The Deal: AMR Resists Pondering Life Without US Air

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NEW YORK (The Deal) -- When AMR Corp. and its advisers regroup in a Manhattan courthouse on Thursday to push for the bankrupt airline's proposed merger with US Airways Group Inc. , they are likely to keep their thoughts close to the vest about what would happen to the parent of American Airlines if the deal was never consummated and it had to continue life post-Chapter 11 as an independent company.

In the wake of the U.S. Department of Justice filing a lawsuit against the merger on Aug. 13, Judge Sean Lane of the U.S. Bankruptcy Court for the Southern District of New York at a confirmation hearing two days later asked the parties involved to come back on Aug. 29 to brief him on whether or not AMR's reorganization plan, which is centered on the merger, should proceed.

Don't expect AMR to back down and present any type of alternative to the court that would undermine the carrier's or its advisers' resolve in getting the $11 billion US Air deal done. Others, such as DOJ, will have to assert that AMR can survive outside of bankruptcy as an independent carrier, and that, perhaps, may soon be the key question. Will the nation's fourth-biggest airline still be able to fly on its own?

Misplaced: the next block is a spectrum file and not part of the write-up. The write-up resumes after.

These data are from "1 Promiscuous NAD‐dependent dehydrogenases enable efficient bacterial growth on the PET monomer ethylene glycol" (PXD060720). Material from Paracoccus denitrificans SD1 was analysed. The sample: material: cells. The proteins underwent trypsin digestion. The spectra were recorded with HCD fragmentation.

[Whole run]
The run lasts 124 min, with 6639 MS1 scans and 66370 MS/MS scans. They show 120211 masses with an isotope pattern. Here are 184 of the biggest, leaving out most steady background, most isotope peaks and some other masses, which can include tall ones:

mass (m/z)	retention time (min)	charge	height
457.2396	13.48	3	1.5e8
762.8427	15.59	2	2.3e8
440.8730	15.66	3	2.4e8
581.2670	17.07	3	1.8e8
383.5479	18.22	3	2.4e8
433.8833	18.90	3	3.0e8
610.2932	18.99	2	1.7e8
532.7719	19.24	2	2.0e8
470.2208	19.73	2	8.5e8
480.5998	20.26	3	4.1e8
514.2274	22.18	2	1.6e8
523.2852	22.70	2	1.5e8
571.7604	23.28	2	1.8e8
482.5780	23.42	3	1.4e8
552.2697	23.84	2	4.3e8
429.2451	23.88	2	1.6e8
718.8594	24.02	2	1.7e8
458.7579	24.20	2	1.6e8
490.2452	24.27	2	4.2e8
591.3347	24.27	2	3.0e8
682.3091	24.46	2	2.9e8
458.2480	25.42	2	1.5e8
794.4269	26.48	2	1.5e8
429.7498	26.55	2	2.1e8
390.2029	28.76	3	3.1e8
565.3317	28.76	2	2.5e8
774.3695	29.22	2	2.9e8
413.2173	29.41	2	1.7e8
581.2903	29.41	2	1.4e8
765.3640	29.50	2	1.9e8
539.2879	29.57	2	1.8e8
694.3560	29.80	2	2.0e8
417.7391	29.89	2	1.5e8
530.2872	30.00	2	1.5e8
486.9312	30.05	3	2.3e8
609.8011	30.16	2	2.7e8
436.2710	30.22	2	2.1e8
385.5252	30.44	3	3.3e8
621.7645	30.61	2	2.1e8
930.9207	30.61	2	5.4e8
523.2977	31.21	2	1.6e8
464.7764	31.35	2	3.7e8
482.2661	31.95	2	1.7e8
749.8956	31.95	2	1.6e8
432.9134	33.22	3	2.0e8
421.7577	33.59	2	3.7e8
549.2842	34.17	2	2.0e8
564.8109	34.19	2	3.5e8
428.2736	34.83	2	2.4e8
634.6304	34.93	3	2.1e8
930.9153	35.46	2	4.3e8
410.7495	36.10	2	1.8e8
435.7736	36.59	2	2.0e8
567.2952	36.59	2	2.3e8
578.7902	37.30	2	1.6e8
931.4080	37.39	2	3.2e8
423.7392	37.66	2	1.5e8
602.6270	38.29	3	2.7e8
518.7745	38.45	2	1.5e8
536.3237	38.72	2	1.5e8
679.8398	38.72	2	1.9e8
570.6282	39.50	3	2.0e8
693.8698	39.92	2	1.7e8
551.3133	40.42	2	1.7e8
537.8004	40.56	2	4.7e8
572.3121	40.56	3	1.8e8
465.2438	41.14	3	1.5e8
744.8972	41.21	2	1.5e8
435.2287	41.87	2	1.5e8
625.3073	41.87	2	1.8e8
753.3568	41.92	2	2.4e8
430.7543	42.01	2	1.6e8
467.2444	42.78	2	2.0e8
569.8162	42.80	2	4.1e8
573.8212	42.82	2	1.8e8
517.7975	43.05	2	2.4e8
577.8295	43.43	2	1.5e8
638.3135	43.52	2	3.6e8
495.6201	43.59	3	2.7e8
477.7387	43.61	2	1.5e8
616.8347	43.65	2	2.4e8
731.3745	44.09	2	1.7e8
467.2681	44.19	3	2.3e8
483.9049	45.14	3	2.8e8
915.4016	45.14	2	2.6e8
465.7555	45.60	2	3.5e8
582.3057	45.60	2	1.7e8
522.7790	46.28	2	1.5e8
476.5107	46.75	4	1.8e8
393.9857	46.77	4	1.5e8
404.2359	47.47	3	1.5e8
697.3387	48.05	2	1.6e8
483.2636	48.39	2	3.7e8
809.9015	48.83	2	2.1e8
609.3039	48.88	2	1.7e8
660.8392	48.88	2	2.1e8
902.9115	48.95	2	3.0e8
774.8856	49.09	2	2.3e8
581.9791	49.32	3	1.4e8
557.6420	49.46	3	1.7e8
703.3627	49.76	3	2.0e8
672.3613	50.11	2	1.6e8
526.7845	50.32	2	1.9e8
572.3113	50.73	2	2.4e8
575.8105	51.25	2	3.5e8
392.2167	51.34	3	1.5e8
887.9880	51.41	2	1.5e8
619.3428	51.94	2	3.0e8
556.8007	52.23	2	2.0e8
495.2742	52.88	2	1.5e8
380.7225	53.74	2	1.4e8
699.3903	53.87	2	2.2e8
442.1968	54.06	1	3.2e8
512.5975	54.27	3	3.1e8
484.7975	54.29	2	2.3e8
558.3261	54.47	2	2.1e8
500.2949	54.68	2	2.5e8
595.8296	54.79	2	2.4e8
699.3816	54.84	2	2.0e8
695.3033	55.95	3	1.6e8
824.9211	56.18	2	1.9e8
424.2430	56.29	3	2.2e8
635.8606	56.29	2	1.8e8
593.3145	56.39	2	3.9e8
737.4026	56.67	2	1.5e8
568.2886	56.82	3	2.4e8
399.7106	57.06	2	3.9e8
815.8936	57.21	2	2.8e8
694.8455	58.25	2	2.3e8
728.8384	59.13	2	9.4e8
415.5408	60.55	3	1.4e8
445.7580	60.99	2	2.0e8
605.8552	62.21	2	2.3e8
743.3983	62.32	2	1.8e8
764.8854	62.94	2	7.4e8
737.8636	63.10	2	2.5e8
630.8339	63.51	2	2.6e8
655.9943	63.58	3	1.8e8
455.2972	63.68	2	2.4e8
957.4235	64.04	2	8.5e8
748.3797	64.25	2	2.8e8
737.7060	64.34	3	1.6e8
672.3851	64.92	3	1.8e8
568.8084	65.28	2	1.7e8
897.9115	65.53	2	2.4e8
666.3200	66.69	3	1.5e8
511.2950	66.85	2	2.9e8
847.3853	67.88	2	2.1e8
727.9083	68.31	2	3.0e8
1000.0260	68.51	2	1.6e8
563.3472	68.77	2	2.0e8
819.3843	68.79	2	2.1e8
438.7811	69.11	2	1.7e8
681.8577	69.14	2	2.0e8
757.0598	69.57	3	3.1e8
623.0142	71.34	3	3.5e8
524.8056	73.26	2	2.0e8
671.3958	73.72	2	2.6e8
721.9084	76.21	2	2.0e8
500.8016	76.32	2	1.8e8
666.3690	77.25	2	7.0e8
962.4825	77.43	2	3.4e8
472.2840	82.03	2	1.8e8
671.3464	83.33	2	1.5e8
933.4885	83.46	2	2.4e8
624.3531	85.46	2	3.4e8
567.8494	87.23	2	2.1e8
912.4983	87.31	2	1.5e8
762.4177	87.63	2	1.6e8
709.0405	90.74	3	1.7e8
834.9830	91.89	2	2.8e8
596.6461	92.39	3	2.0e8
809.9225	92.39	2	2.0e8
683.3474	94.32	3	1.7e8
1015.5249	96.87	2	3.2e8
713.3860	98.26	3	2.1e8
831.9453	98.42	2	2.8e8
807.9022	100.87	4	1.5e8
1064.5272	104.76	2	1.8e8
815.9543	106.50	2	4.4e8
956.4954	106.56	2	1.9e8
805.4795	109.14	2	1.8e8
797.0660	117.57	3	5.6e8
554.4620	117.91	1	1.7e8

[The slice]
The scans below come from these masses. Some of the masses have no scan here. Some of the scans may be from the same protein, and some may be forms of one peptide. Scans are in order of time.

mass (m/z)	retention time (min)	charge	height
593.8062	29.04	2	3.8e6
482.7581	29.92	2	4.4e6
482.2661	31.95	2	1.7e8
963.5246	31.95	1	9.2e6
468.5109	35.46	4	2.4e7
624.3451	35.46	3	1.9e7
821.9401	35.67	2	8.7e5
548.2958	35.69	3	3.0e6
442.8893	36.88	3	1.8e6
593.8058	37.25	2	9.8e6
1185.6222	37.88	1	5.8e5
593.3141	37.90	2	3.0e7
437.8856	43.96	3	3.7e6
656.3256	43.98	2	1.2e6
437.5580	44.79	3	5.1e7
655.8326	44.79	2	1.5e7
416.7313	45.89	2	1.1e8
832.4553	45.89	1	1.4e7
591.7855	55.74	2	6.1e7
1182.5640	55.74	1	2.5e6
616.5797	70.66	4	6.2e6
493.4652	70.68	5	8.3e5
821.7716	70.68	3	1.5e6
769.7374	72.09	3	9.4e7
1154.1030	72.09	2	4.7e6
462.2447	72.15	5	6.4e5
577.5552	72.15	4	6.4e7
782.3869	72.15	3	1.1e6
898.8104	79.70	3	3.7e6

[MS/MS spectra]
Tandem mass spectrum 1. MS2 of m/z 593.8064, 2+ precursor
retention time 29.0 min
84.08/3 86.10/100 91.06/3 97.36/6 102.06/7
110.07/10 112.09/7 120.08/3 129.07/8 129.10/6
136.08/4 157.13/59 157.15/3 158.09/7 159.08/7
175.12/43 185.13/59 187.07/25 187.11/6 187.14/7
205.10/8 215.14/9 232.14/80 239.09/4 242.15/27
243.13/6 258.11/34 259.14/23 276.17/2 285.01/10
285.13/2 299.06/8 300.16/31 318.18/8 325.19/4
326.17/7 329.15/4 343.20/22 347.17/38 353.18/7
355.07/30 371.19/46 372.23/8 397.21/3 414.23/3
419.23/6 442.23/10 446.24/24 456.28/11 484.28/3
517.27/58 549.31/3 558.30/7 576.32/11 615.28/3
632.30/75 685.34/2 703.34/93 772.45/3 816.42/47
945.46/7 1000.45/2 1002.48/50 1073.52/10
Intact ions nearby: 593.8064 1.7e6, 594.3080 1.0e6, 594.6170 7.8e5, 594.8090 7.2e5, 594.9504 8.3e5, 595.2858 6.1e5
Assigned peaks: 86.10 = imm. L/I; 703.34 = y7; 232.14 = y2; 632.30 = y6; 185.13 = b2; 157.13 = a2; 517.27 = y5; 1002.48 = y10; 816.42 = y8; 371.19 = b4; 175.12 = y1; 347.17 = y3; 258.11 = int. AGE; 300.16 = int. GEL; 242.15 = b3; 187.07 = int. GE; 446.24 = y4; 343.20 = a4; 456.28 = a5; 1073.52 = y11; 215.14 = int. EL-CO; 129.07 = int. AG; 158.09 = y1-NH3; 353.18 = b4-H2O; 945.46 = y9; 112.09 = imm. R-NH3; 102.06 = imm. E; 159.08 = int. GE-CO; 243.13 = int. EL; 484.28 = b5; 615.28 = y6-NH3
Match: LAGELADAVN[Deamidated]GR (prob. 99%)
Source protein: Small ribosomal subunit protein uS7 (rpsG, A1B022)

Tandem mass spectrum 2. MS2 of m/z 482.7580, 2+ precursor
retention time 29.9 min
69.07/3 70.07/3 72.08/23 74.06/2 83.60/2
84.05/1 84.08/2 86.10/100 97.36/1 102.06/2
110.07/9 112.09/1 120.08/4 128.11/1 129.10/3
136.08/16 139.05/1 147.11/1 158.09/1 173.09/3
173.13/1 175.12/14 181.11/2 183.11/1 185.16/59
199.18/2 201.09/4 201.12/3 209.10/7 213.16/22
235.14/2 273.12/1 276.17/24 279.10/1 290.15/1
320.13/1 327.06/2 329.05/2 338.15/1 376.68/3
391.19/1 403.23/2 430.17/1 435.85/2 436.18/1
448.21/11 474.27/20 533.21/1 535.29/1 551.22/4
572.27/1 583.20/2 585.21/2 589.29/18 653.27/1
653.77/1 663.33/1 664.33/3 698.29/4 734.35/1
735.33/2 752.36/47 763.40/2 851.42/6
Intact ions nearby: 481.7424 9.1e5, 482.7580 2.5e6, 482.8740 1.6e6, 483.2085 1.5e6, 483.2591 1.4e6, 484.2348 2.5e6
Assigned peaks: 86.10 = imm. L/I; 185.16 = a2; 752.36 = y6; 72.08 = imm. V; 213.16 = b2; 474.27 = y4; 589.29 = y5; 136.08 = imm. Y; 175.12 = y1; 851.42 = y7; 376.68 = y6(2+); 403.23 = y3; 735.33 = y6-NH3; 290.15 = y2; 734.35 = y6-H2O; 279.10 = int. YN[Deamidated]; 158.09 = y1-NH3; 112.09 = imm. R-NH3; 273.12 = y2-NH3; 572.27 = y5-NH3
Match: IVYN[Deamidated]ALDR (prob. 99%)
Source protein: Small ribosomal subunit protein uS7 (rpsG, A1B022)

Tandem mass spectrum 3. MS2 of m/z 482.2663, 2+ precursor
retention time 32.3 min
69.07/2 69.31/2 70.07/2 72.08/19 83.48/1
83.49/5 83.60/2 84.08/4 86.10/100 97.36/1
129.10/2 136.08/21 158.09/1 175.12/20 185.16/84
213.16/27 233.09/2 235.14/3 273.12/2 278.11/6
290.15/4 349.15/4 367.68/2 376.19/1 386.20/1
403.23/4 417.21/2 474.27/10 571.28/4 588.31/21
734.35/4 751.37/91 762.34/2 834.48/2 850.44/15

The Fort Worth carrier is certainly showing it can compete now. Just recently AMR announced a $357 million net profit, which was the "best second-quarter result in company history." It was a $262 million improvement over the same period last year.

The DOJ's trial team, led by antitrust division litigation director Mark Ryan, jumped all over those results on Tuesday in a court filing it made that argues for starting the trial on DOJ's suit on March 3 instead of Nov. 12, which is what AMR wants. Government attorneys noted that AMR is capable of emerging from Chapter 11 in solid financial shape without being acquired. "American's restructuring efforts have been extraordinarily successful and have positioned the company to compete as a strong and vibrant standalone firm," the DOJ said in the filing.

Both bankruptcy and the ability to endure outside it goes beyond a wonderful quarter -- or a few, for that matter. AMR still has to worry about working capital going forward as a legal fight with DOJ beckons. Its unions are now supportive of the merger, but it's uncertain if that would be the case if the deal fell through and AMR had to reorganize. Meanwhile, no creditor or shareholder activist right now is agitating to present an alternative plan to the merger, which creates a worrisome flipside -- are there any ideas out there about how AMR can stand on its own two feet if it had to?